A shirtless model on a billboard. A bumbling loser in a sitcom. A callous businessman, or the suave guy who gets all the girls. If you ask the media, this is what manhood looks like in the 21st century: cool, powerful, and ruthless, or stupid, hapless, and helpless.
You might roll your eyes and say, “Yeah, but the media stereotypes women, too. What’s the big deal?” Well, the big deal is that stereotypes of any kind limit and undermine. And we’re seeing the effects of that: For instance, in the United States, young boys are more likely than girls to be prescribed “sit still!” medications such as Ritalin and Adderall. And the majority of suicides around the world are committed by men.
While I’m not blaming the media for these problems, these statistics have definitely made me take notice. I don’t want to stand by as anyone is forced into a certain box or made to feel unworthy.
So what’s a person to do? For me, the starting point – as with any challenge I face – is God. Mary Baker Eddy, the discoverer of Christian Science, defined God as Father-Mother – that is, as including and expressing both traditionally masculine and traditionally feminine qualities. Both types of qualities are worthy because they originate in God. And in spite of the popular joke that men and women are from different planets, the nature of God as Father-Mother unifies the masculine and feminine. Instead of the genders being at war, in God we find complete harmony between “male” qualities and “female” qualities, which belong to everyone’s true identity as a spiritual idea of God.
All that might sound a little “out there” given the things we see in our own offices or communities or on the news. But we have to start somewhere. In “Science and Health with Key to the Scriptures,” Mrs. Eddy asked what we’re looking to as our “model”: “Is it imperfection, joy, sorrow, sin, suffering?… Do you not hear from all mankind of the imperfect model? The world is holding it before your gaze continually. The result is that you are liable to follow those lower patterns, limit your life-work, and adopt into your experience the angular outline and deformity of matter models” (p. 248).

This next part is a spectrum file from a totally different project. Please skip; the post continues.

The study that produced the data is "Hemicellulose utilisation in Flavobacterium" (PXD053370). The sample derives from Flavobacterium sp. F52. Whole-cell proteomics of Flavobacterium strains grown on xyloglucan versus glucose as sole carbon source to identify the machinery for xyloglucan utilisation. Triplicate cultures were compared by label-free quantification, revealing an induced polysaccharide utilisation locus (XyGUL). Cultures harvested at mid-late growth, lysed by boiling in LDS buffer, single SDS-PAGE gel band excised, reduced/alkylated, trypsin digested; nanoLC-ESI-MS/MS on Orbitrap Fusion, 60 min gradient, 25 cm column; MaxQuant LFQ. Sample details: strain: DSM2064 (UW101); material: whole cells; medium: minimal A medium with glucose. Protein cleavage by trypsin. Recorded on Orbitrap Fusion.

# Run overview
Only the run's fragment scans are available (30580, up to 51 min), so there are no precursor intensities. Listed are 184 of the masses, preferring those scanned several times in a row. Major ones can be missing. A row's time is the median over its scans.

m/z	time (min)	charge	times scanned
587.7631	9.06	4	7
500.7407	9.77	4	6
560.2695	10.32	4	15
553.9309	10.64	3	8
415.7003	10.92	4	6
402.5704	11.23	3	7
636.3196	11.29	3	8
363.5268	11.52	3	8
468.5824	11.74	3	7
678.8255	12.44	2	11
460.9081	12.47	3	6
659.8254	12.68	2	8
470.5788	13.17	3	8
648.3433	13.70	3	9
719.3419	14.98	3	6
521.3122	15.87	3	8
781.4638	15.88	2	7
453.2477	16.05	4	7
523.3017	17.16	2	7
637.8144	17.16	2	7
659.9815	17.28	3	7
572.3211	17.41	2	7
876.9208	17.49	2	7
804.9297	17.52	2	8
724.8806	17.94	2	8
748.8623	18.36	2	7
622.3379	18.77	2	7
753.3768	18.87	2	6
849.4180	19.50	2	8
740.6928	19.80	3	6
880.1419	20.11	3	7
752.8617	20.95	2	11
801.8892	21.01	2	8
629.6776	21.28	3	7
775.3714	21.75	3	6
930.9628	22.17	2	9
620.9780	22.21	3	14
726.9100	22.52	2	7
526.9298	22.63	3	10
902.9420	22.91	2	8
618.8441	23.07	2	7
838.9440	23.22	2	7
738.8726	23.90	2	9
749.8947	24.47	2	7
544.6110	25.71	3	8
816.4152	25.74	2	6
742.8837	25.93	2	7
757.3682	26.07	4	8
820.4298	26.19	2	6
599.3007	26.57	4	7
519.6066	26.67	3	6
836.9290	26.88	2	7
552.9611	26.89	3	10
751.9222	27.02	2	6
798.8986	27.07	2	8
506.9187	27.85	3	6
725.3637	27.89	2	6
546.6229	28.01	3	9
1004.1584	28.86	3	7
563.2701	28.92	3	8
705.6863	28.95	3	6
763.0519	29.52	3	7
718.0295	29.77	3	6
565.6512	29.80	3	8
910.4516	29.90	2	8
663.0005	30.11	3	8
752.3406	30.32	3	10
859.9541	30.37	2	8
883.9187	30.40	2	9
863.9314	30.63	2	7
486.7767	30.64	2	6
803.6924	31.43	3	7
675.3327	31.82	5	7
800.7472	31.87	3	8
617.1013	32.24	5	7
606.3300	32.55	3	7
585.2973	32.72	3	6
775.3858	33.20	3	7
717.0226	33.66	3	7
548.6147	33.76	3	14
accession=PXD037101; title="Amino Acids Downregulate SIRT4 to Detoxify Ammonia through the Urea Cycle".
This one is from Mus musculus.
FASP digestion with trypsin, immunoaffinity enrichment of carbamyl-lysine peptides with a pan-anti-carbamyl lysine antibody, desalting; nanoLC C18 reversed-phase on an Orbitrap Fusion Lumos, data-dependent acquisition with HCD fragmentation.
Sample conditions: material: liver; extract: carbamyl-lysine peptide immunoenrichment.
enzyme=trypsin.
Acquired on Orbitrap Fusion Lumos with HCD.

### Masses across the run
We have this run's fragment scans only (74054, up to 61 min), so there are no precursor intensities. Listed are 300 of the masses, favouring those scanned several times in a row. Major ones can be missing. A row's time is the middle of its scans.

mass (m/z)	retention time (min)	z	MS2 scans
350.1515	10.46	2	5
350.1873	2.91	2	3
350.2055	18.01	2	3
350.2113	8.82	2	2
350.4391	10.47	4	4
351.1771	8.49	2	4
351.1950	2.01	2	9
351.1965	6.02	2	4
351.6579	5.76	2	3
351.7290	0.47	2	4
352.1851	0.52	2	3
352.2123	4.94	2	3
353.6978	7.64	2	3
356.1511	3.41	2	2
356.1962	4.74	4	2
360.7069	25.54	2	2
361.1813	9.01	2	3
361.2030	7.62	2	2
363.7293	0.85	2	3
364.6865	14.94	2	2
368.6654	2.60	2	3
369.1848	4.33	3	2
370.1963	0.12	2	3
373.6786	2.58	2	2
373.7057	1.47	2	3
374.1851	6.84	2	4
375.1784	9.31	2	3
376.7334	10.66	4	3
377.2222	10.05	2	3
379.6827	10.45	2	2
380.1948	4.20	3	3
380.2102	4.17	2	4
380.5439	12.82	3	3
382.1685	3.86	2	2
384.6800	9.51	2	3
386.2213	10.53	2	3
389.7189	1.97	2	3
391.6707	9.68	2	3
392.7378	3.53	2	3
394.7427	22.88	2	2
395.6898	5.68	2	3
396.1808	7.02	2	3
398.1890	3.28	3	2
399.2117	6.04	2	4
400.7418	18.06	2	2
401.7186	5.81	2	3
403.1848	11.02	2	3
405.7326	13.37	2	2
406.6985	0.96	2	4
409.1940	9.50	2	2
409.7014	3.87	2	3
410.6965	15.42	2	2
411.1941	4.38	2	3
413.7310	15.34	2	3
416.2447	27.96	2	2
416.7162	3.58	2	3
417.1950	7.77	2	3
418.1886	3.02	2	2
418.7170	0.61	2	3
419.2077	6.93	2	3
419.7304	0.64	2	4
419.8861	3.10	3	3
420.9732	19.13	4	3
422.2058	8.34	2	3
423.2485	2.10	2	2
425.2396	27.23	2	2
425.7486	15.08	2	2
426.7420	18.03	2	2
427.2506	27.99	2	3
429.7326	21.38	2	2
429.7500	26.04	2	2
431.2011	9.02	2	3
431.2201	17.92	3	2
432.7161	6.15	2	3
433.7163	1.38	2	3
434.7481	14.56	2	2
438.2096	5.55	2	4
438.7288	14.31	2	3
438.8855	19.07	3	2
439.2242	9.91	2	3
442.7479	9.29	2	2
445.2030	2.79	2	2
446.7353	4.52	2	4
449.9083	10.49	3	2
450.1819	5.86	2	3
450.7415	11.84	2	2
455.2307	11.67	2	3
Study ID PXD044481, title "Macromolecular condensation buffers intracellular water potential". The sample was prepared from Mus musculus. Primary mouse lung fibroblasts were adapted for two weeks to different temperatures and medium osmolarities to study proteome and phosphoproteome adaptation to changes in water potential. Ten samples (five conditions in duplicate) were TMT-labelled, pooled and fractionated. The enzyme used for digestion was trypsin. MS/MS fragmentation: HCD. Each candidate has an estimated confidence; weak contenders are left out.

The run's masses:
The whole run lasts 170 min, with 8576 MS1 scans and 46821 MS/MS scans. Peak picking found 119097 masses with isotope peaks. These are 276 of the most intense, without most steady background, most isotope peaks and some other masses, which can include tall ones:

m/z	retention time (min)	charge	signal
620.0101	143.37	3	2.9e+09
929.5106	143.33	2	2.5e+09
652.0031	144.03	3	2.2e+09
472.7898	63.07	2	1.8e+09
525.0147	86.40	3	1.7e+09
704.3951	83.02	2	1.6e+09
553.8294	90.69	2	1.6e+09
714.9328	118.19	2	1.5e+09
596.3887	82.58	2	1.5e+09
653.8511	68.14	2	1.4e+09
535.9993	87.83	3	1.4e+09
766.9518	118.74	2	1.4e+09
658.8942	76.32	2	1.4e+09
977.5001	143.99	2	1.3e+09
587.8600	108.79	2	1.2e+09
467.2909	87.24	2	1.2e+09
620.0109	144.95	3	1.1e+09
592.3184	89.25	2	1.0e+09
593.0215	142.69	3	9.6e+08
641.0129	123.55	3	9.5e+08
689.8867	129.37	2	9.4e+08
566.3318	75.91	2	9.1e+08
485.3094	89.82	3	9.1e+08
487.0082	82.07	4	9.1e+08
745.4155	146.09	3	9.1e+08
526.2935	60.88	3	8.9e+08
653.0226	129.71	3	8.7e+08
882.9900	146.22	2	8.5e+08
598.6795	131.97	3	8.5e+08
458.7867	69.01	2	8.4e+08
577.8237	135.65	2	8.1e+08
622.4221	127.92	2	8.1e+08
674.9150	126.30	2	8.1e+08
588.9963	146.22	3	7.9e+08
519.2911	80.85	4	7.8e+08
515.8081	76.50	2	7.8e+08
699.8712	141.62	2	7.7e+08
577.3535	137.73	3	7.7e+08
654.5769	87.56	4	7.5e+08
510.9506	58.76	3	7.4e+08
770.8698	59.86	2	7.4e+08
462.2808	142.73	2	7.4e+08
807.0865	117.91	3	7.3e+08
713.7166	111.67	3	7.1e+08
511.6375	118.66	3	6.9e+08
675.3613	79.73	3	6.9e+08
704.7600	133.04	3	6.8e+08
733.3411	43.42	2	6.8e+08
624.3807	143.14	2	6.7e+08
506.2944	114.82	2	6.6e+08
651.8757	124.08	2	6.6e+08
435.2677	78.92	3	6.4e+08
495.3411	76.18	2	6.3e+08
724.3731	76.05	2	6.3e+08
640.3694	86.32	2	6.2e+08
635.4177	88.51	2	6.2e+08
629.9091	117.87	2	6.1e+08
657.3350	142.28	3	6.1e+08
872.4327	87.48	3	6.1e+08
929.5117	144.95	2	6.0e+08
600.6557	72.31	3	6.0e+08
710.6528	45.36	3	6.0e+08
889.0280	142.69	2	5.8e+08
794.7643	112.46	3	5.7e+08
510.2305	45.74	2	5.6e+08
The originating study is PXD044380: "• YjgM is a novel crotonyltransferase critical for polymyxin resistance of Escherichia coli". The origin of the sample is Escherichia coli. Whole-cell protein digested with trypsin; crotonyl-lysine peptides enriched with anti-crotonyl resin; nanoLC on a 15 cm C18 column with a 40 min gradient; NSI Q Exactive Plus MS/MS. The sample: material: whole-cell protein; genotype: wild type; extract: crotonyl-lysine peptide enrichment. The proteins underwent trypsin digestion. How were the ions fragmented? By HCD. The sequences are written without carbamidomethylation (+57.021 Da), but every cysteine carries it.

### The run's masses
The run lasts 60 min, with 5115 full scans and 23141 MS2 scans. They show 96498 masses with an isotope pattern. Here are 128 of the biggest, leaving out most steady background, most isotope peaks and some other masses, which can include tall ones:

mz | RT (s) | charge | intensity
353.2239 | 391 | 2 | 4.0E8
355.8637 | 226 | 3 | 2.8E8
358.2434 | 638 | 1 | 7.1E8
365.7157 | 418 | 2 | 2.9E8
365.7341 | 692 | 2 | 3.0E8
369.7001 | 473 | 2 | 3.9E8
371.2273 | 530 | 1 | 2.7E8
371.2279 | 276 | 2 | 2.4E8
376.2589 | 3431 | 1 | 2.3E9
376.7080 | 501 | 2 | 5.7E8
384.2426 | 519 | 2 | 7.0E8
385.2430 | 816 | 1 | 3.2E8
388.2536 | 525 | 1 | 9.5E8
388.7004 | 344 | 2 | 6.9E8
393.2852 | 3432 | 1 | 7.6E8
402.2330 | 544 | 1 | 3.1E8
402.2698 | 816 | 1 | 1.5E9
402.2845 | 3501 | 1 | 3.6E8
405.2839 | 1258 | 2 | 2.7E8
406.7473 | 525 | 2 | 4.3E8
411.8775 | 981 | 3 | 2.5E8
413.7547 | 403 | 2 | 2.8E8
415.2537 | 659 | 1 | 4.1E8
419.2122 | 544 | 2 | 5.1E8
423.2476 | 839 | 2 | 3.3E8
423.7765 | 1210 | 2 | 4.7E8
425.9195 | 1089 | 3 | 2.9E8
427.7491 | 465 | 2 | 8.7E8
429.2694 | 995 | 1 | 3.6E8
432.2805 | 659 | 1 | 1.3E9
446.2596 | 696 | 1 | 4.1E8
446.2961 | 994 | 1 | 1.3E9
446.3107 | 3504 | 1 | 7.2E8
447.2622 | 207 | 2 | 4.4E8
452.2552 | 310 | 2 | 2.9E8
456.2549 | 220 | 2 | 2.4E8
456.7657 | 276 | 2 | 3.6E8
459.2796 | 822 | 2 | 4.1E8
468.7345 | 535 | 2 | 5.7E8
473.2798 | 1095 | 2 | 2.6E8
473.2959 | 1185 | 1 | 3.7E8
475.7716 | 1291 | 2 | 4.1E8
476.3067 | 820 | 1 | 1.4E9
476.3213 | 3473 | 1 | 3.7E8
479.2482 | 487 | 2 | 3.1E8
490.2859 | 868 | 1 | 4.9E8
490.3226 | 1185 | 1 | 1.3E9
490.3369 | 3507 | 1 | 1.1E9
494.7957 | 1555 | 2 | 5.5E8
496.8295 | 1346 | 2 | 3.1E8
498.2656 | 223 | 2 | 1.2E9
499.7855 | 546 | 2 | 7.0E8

Right now the model held before us is a pretty bleak picture of manhood. The good news is that change begins within each of us. What sense of manhood do we choose to embrace, no matter what the rest of the world is offering up? Science and Health puts forth this one: “The ideal man corresponds to creation, to intelligence, and to Truth” (p. 517).
As a guy, I love this definition – and not because I think it means that I have a corner on these qualities! What it tells me is that manhood cannot be obsolete or undervalued because it reflects God’s nature and therefore is everyone’s true nature as God’s spiritual offspring, or expression. And this definition of manhood sets a positive standard for masculinity that includes intelligence, creativity, productivity, and honesty.
Does this mean that only men are smart, creative, and honest, while women are not? Of course not! That passage in Science and Health is followed up with this: “The ideal woman corresponds to Life and to Love.” Does that mean that women are lively, energetic, social, caring, nurturing, and loving, but men are not? Again, no way! We each incorporate both sets of these qualities in our complete identity and nature. That’s the beauty of those qualities being united in God. Christian Science explains that man and woman are created not as two incomplete halves of a whole but rather as the full expression of divine goodness and Love, spiritual and complete and perfect.
So how do we conquer the stereotypes that threaten to divide and demean us? By being undivided within ourselves. Each of us has the ability to express our innate manhood and womanhood. And as we let our own light shine brighter, that naturally helps free those around us from anything that would inhibit their expression of strength and tenderness, joy and humility. That model of unified manhood and womanhood blesses men and women alike.
Adapted from an article published in the April 16, 2012, issue of the Christian Science Sentinel.